TUCSON, Ariz., Jun 17, 2013 /PRNewswire-USNewswire/ -- Medicare's recent release of hospital charges and Medicare payments was widely covered in the press, but the figures were wrong, writes anesthesiologist G. Keith Smith, M.D., in the summer issue of the Journal of American Physicians and Surgeons.
The true amounts hospitals receive from Medicare are hidden, as the prices released don't include uncompensated care kickbacks or the provider tax rebates, Smith observes. Because these figures are withheld, payments received by physician-owned facilities like the McBride Clinic Orthopedic Hospital, which don't accept this taxpayer money, look high compared with corporate and not-for-profit hospital payments, when in fact the latter receive much more in total.
"It's bad enough that the hospitals lie about their income," Smith states, "but now the federal government is colluding with their act, while posing as the great champion of price transparency."
The New York Times asks the right question: "Why are the hospitals charging so much more than they know they will receive?" On average, the charges billed are three to five times the payment, Smith notes. The hospital industry claims that that this overcharging is justified to combat the discounts demanded by insurance carriers, and that hospitals providing large amounts of "indigent" care are charging more to offset these "losses." But the true answer, Smith states, is that the giant hospital bills provide the red ink necessary to maintain the fiction of the not-for-profit (tax-exempt) status of these creators of personal bankruptcy. They also provide the basis for claiming larger DSH (disproportionate share hospital) uncompensated care payments to the extent that the hospitals claim they don't collect on their giant bills.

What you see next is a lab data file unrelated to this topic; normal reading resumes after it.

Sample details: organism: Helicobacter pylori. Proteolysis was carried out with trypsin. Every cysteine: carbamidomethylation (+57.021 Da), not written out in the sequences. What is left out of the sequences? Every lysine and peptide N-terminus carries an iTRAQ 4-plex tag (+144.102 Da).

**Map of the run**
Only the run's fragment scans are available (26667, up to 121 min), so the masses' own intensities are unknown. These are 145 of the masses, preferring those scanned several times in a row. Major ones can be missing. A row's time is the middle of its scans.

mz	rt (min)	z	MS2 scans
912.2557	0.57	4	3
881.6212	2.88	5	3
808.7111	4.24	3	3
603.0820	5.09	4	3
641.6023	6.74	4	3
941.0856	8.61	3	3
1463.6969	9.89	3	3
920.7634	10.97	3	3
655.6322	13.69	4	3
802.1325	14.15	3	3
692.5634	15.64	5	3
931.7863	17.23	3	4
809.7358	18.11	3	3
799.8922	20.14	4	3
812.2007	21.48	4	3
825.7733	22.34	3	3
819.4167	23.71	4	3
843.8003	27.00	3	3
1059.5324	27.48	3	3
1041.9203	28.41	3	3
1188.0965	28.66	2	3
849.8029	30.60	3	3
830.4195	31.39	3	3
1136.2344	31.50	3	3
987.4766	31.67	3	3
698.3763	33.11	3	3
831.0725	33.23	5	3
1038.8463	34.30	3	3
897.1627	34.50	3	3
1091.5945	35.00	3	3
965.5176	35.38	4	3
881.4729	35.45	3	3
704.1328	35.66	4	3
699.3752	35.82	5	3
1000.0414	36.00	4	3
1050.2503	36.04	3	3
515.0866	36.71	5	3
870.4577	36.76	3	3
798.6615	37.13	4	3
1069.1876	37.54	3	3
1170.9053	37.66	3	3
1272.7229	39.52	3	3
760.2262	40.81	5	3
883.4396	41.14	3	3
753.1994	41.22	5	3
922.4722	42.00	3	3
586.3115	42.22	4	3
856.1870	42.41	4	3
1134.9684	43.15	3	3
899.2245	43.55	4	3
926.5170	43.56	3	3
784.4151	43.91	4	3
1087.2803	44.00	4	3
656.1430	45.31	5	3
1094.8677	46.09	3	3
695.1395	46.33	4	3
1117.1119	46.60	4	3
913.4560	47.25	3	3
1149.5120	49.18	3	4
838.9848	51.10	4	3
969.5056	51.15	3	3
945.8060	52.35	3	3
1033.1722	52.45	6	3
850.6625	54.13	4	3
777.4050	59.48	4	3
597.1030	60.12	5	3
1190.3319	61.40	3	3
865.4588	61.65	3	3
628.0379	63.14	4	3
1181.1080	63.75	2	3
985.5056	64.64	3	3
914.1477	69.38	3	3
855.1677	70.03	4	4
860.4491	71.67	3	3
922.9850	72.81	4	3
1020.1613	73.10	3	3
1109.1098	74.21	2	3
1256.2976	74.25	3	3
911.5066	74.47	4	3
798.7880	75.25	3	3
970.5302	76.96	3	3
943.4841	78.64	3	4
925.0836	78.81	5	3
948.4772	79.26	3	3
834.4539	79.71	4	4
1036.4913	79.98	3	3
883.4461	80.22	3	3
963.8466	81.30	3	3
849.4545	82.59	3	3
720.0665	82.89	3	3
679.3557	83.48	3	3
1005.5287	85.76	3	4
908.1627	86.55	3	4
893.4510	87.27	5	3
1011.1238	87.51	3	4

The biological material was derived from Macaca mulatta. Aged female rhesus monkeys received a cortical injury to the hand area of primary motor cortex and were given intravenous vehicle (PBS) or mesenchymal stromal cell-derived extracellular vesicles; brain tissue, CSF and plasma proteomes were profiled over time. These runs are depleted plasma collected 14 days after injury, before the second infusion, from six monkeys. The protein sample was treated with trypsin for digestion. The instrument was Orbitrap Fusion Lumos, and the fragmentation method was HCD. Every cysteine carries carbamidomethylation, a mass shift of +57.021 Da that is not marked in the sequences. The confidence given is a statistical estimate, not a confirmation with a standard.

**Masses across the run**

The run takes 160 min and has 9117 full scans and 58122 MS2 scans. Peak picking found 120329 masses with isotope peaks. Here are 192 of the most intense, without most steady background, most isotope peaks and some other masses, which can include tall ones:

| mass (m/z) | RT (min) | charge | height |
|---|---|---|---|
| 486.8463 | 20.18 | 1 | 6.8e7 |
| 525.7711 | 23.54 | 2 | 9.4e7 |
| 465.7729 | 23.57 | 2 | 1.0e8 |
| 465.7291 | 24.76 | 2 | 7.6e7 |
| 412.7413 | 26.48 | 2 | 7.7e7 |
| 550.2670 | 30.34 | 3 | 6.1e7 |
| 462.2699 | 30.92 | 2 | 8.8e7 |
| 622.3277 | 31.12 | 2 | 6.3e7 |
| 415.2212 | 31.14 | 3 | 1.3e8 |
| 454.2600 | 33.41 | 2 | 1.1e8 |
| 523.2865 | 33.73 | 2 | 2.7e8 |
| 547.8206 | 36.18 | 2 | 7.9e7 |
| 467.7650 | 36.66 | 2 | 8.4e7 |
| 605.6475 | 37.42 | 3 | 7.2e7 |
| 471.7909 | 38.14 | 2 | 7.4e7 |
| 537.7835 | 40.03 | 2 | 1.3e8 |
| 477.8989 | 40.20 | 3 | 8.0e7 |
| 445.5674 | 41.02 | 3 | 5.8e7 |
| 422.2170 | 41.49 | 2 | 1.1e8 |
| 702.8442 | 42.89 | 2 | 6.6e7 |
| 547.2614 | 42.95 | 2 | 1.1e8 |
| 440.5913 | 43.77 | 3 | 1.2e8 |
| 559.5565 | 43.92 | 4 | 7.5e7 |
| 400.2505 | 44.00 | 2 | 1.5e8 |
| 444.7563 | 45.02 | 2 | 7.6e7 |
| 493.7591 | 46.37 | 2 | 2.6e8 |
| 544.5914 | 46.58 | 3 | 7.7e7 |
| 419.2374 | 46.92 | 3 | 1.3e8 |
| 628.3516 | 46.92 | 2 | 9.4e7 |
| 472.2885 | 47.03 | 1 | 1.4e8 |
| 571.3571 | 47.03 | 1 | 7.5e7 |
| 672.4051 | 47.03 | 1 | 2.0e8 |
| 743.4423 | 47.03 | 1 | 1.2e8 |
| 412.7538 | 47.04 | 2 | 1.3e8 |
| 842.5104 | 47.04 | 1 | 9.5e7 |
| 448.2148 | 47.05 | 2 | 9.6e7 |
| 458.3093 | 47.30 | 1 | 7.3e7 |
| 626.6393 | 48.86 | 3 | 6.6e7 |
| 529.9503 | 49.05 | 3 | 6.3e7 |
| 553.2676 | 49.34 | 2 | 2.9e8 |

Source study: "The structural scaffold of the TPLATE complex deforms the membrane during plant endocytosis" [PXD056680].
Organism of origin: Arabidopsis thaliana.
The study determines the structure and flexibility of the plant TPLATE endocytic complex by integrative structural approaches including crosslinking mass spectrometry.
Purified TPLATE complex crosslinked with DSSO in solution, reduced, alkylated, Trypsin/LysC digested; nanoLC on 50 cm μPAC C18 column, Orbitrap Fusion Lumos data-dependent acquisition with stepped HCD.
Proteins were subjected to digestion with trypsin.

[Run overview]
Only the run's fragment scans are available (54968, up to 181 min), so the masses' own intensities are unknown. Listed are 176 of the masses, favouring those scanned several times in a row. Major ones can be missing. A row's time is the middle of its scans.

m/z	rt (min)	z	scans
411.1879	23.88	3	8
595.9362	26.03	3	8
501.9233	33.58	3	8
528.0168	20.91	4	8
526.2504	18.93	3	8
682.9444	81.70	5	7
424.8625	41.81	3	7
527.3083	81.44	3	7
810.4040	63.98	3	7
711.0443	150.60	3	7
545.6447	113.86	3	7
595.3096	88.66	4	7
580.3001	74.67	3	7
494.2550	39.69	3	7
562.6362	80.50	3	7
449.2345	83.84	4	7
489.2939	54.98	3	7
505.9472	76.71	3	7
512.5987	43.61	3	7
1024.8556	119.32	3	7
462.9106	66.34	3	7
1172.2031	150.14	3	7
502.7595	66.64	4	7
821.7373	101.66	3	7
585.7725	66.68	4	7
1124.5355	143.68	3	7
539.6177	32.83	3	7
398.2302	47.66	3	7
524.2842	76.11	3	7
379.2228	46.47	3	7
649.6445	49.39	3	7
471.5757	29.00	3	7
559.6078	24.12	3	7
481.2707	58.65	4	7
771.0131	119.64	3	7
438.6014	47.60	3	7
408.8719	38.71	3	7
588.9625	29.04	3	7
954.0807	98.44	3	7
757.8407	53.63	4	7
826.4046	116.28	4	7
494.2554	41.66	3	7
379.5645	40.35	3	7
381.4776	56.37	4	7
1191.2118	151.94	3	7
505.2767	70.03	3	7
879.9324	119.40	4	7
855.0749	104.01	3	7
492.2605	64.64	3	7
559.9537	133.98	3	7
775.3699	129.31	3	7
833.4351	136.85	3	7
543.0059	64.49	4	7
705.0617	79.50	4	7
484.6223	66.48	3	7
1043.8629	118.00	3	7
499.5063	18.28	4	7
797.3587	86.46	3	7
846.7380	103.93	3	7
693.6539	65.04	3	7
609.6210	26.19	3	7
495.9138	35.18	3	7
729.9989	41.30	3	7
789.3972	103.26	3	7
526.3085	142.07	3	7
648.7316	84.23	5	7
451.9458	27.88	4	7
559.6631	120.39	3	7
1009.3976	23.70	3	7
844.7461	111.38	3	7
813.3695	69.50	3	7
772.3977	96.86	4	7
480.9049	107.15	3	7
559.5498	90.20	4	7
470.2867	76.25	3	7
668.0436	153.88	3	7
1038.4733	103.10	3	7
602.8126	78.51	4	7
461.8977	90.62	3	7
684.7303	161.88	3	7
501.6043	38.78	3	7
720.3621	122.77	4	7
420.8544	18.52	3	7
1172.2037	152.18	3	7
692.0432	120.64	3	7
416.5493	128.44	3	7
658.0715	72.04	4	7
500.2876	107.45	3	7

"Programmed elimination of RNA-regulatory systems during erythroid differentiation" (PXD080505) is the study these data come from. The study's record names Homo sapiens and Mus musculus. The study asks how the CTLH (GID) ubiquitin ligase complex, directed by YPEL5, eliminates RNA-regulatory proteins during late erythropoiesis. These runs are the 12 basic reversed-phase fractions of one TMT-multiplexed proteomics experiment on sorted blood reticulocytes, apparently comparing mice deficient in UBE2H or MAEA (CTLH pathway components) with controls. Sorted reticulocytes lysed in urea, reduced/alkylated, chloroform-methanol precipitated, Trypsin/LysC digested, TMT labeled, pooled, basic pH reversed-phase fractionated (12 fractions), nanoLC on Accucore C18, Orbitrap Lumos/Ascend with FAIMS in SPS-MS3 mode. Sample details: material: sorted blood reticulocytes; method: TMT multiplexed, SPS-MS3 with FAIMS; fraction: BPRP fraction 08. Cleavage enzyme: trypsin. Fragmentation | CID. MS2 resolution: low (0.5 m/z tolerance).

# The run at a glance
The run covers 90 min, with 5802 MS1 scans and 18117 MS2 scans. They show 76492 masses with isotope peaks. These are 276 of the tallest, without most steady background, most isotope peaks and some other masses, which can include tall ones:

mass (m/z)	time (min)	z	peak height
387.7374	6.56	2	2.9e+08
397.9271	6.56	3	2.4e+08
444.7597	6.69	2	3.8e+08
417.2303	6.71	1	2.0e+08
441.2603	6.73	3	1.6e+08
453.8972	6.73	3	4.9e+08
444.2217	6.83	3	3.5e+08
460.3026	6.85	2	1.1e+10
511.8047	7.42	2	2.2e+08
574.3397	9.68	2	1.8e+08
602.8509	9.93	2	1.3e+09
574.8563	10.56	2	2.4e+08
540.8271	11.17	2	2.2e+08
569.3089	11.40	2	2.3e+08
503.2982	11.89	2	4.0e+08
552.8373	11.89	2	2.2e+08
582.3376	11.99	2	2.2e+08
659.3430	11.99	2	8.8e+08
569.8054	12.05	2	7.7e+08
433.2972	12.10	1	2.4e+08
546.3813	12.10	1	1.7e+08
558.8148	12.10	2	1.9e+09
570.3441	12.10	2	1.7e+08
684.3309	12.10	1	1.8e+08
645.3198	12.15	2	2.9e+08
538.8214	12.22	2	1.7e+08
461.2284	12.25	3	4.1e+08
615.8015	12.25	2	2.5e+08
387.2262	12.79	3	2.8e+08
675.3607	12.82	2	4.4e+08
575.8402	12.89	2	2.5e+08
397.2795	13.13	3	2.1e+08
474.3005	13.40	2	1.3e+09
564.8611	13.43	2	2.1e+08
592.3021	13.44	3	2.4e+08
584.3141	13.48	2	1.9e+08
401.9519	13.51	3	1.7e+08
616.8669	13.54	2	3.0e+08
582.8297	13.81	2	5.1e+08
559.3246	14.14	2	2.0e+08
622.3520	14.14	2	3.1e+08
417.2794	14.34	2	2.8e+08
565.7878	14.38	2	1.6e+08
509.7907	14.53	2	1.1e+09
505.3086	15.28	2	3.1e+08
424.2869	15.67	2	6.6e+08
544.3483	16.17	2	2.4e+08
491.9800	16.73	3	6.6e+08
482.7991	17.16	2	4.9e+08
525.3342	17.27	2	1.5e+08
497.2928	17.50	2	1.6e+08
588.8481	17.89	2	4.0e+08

"The reason why the patient with no insurance or no money at all is likely to receive the highest bill of all is the hospital's effort to maximize the take from the taxpayer!" he writes.
After the ObamaCare debate, the discussion has shifted from coverage to costs. Smith suggests that by ratcheting down fees, insurers will make services unavailable, thus reducing the claims to be paid.
Despite its professed concern about costs, Medicare pays hospitals 40 percent more than private physicians for the same service.
Smith concludes that Medicare and Medicaid are not principally concerned with getting care to the elderly and the poor but rather with funneling money to politically connected interest groups.
The Journal is an official publication of the Association of American Physicians and Surgeons (AAPS), a national organization representing physicians in all specialties, which was founded in 1943.
SOURCE Association of American Physicians and Surgeons